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TourSA are sales representatives for KZN Wildlife
at no extra cost to our clients

TourSA are sales representatives for KZN Wildlife

Howick  In  South Africa  

Accommodation in Howick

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Country Lane Guest House Price


To its early Zulu inhabitants, the area was known as Kwa Nogqaza - "The Place of the Tall One". In 1849, the Wesleyan Missionary James Archbell bought three farms above the northern bank of the Umgeni River. Title deeds of the original plots simply named the area "The Village on the Umgeni Waterfall". Archbell was a man of many talents (including being a newspaper editor, and the Mayor of Pietermaritzburg) and never actually lived on any of his plots. In 1850, the river crossing on the route to the north was moved to the dangerous (but more convenient) spot at the top of the Falls. It was a beautiful, but treacherous spot, and many travellers and wagons were swept over the falls. With the increase in traffic to the north, the Government decided to establish a village at the crossing, and purchased part of James Archbell's farm. In choosing a name for the new town, Government officials decided to honour their Secretary of State for the Colonies in London. He was Earl Grey, and had recently acquired the title of Lord Howick. With the growth of the town, it was not long before the spectacular drop of the Umgeni River became known as the "Howick Falls". Many locals view the falls as the town's most prized asset.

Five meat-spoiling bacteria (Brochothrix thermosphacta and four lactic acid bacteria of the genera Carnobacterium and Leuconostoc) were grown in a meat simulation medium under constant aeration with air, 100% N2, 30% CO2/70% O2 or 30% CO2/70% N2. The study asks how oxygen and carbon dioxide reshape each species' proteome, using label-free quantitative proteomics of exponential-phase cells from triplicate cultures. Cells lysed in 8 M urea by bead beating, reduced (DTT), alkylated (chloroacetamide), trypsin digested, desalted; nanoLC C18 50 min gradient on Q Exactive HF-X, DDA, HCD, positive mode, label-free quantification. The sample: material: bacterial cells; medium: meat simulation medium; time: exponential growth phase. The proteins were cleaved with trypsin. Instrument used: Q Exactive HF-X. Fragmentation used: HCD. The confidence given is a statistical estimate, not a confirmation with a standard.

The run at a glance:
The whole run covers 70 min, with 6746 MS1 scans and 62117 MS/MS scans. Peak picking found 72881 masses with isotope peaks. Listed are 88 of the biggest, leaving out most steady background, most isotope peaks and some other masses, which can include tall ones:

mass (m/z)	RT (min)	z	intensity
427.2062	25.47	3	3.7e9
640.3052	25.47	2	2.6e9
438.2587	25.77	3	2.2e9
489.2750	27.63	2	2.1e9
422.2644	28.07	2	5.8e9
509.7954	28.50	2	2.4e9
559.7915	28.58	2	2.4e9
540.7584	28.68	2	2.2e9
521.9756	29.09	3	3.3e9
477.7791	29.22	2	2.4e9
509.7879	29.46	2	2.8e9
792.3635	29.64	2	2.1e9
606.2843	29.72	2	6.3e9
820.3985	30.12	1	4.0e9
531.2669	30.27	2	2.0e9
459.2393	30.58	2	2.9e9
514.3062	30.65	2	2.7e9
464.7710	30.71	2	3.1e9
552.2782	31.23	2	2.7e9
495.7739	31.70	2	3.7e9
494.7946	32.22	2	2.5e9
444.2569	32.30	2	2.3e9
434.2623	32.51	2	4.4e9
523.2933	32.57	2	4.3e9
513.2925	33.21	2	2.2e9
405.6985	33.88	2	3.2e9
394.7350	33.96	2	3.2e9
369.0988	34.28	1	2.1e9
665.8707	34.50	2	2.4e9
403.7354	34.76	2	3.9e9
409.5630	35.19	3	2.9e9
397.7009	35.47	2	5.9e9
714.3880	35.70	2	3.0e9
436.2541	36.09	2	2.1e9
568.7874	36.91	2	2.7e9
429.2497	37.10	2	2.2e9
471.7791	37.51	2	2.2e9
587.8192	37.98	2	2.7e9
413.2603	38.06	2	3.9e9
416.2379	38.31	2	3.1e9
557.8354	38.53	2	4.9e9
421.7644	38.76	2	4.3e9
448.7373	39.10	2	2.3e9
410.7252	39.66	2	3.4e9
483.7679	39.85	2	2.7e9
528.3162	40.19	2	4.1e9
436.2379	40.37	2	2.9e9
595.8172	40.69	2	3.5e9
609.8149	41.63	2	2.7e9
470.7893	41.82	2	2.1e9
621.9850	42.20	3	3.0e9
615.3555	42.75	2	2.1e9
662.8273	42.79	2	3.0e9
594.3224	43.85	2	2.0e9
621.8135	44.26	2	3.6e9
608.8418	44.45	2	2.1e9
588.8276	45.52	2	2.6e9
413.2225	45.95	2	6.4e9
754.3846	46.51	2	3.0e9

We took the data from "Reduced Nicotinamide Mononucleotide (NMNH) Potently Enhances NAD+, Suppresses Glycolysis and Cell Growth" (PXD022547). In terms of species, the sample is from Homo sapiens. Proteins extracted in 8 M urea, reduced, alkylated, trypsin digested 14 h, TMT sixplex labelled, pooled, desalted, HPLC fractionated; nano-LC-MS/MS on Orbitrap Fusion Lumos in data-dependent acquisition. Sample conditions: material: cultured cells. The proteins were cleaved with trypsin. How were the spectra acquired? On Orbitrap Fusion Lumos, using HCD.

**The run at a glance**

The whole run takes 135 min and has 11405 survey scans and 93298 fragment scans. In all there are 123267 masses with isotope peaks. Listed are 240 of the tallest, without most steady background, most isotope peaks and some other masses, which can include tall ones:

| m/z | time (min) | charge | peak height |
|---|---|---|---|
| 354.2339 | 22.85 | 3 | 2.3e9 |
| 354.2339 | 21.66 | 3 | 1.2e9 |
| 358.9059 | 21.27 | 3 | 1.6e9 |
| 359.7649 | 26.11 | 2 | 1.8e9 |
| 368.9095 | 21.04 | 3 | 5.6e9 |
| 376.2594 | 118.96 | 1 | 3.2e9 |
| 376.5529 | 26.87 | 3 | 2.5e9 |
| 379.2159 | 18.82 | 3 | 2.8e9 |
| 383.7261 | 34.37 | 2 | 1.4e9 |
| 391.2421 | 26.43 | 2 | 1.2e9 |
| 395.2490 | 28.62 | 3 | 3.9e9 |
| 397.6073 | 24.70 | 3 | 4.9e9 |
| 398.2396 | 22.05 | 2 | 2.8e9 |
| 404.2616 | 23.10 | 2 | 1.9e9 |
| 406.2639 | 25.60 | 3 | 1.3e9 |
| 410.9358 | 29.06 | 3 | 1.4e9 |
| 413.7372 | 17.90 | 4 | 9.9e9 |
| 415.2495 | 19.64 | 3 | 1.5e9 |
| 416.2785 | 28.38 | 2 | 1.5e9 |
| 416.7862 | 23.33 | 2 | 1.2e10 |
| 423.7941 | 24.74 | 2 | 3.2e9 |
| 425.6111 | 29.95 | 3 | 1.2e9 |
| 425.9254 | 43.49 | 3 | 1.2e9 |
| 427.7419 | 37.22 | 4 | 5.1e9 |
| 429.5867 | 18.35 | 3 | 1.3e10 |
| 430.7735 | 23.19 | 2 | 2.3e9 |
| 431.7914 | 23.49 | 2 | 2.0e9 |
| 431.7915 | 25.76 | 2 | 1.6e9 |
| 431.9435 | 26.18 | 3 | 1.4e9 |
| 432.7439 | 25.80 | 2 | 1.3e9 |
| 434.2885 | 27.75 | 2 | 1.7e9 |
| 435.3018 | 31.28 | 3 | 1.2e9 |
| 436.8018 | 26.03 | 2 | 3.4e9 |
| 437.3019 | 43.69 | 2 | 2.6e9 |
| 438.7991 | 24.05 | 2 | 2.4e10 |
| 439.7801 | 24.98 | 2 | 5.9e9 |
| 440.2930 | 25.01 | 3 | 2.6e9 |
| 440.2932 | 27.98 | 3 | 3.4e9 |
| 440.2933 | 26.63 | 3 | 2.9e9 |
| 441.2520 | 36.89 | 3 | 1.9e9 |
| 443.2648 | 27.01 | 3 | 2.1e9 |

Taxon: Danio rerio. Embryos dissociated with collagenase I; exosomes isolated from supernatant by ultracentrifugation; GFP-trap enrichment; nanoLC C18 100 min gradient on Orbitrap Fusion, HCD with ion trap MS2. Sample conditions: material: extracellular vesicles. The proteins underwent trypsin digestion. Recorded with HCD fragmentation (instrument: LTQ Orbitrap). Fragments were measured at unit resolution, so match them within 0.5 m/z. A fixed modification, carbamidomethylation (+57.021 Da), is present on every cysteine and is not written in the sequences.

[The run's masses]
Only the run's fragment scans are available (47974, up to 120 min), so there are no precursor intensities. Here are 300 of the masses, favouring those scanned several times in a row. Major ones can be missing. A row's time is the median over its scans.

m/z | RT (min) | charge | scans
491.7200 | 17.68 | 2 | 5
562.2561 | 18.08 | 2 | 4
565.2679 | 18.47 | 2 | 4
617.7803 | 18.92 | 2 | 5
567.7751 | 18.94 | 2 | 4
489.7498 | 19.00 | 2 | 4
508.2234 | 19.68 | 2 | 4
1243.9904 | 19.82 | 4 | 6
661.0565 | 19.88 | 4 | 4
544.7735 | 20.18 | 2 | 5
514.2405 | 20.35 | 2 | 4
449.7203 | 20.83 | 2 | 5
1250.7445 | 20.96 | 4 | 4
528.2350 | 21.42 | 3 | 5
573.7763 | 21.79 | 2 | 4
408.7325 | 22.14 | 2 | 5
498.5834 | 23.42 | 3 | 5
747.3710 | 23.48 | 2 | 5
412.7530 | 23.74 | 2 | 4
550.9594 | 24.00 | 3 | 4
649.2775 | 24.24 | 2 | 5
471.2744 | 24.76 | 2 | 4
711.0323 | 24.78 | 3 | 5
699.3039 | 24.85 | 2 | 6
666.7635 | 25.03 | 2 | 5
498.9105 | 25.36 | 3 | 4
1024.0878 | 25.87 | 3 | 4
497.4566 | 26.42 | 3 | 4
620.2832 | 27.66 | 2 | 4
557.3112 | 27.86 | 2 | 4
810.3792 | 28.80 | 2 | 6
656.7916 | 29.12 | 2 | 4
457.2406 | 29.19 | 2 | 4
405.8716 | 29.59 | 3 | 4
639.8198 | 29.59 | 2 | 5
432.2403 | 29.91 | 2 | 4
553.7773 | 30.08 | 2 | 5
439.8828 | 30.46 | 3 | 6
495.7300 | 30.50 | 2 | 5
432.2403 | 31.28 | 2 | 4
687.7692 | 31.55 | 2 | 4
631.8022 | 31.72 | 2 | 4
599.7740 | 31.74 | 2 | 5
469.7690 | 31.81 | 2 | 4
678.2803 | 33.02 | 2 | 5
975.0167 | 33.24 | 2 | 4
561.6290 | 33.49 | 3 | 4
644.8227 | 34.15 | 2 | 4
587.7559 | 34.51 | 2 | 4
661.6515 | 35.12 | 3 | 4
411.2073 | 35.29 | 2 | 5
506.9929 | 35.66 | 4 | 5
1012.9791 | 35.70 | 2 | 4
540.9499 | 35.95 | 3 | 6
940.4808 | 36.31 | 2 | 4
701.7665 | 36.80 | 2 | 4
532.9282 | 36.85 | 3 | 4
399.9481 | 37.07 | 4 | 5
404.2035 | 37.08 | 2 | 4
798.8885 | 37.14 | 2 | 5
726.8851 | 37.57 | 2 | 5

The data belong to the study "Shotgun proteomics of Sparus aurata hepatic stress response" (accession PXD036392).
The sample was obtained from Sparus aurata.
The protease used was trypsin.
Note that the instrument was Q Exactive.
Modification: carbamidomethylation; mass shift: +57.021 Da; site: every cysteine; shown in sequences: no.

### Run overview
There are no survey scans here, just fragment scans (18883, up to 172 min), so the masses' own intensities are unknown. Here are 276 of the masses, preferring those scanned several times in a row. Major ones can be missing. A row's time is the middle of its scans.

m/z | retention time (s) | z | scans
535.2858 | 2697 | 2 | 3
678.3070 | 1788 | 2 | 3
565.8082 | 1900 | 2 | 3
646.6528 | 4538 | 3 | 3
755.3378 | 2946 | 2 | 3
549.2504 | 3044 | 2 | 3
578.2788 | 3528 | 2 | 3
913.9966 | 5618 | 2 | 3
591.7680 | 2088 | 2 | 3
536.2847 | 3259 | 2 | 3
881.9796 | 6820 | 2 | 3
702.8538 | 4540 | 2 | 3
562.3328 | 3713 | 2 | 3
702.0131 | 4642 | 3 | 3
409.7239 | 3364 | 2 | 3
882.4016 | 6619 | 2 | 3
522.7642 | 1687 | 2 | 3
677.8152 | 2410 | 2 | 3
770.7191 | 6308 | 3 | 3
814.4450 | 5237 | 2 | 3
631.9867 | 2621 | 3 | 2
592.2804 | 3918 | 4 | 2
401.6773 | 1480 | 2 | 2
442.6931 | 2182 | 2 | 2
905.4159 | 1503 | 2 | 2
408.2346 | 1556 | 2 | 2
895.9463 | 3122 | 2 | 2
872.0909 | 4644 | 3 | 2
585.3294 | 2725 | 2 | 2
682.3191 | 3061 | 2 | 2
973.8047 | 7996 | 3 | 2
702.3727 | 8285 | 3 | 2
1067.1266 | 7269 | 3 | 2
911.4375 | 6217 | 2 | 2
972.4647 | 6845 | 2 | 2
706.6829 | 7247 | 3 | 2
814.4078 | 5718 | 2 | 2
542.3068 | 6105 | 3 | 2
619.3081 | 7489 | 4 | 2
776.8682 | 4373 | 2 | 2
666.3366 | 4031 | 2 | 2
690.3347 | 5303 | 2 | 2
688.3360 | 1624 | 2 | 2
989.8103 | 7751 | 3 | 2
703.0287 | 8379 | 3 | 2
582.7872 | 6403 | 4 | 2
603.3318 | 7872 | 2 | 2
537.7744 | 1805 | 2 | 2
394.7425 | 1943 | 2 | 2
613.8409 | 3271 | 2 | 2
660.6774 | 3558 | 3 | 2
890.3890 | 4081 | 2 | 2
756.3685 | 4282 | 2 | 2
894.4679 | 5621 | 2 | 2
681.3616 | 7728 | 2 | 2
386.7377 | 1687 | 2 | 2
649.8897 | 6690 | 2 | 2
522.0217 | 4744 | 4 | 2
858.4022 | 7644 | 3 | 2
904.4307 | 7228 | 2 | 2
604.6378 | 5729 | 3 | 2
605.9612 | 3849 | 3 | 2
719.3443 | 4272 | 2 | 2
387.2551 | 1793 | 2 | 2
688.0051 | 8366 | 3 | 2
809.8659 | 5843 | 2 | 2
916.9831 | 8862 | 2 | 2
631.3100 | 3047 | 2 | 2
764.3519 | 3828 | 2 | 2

• Howick Falls - Known to the Zulu people as 'KwaNogqaza' - 'the place of the tall one'. Here from a viewsite above the falls, you can see the cascade of the Umgeni River tumbling 95m into the gorge below.
  • Umgeni Valley Nature Reserve - magnificent sandstone cliffs fall sheer from gentle grasslands at the 656ha Umgeni Valley Nature Reserve, home of giraffes, zebras, Wildebeest, Kudu, Nyala, Impala and a variety of other mammals.
  • Howick Museum - A well-documented look at the history of the Lions River district and Howick itself, including period costumes and antique British military insignia.
  • Laager wall - A near-intact laager wall built in 1879 as protection against an imminent Zulu attack after the fearsome Battle of Isandlwana.
  • Military Cemetary - 64 British and 84 Boer graves lie in grounds used both as a military hospital and concentration camp during the Anglo-Boer War.
  • War Memorial - Commemorates victims of WW1 & WW2.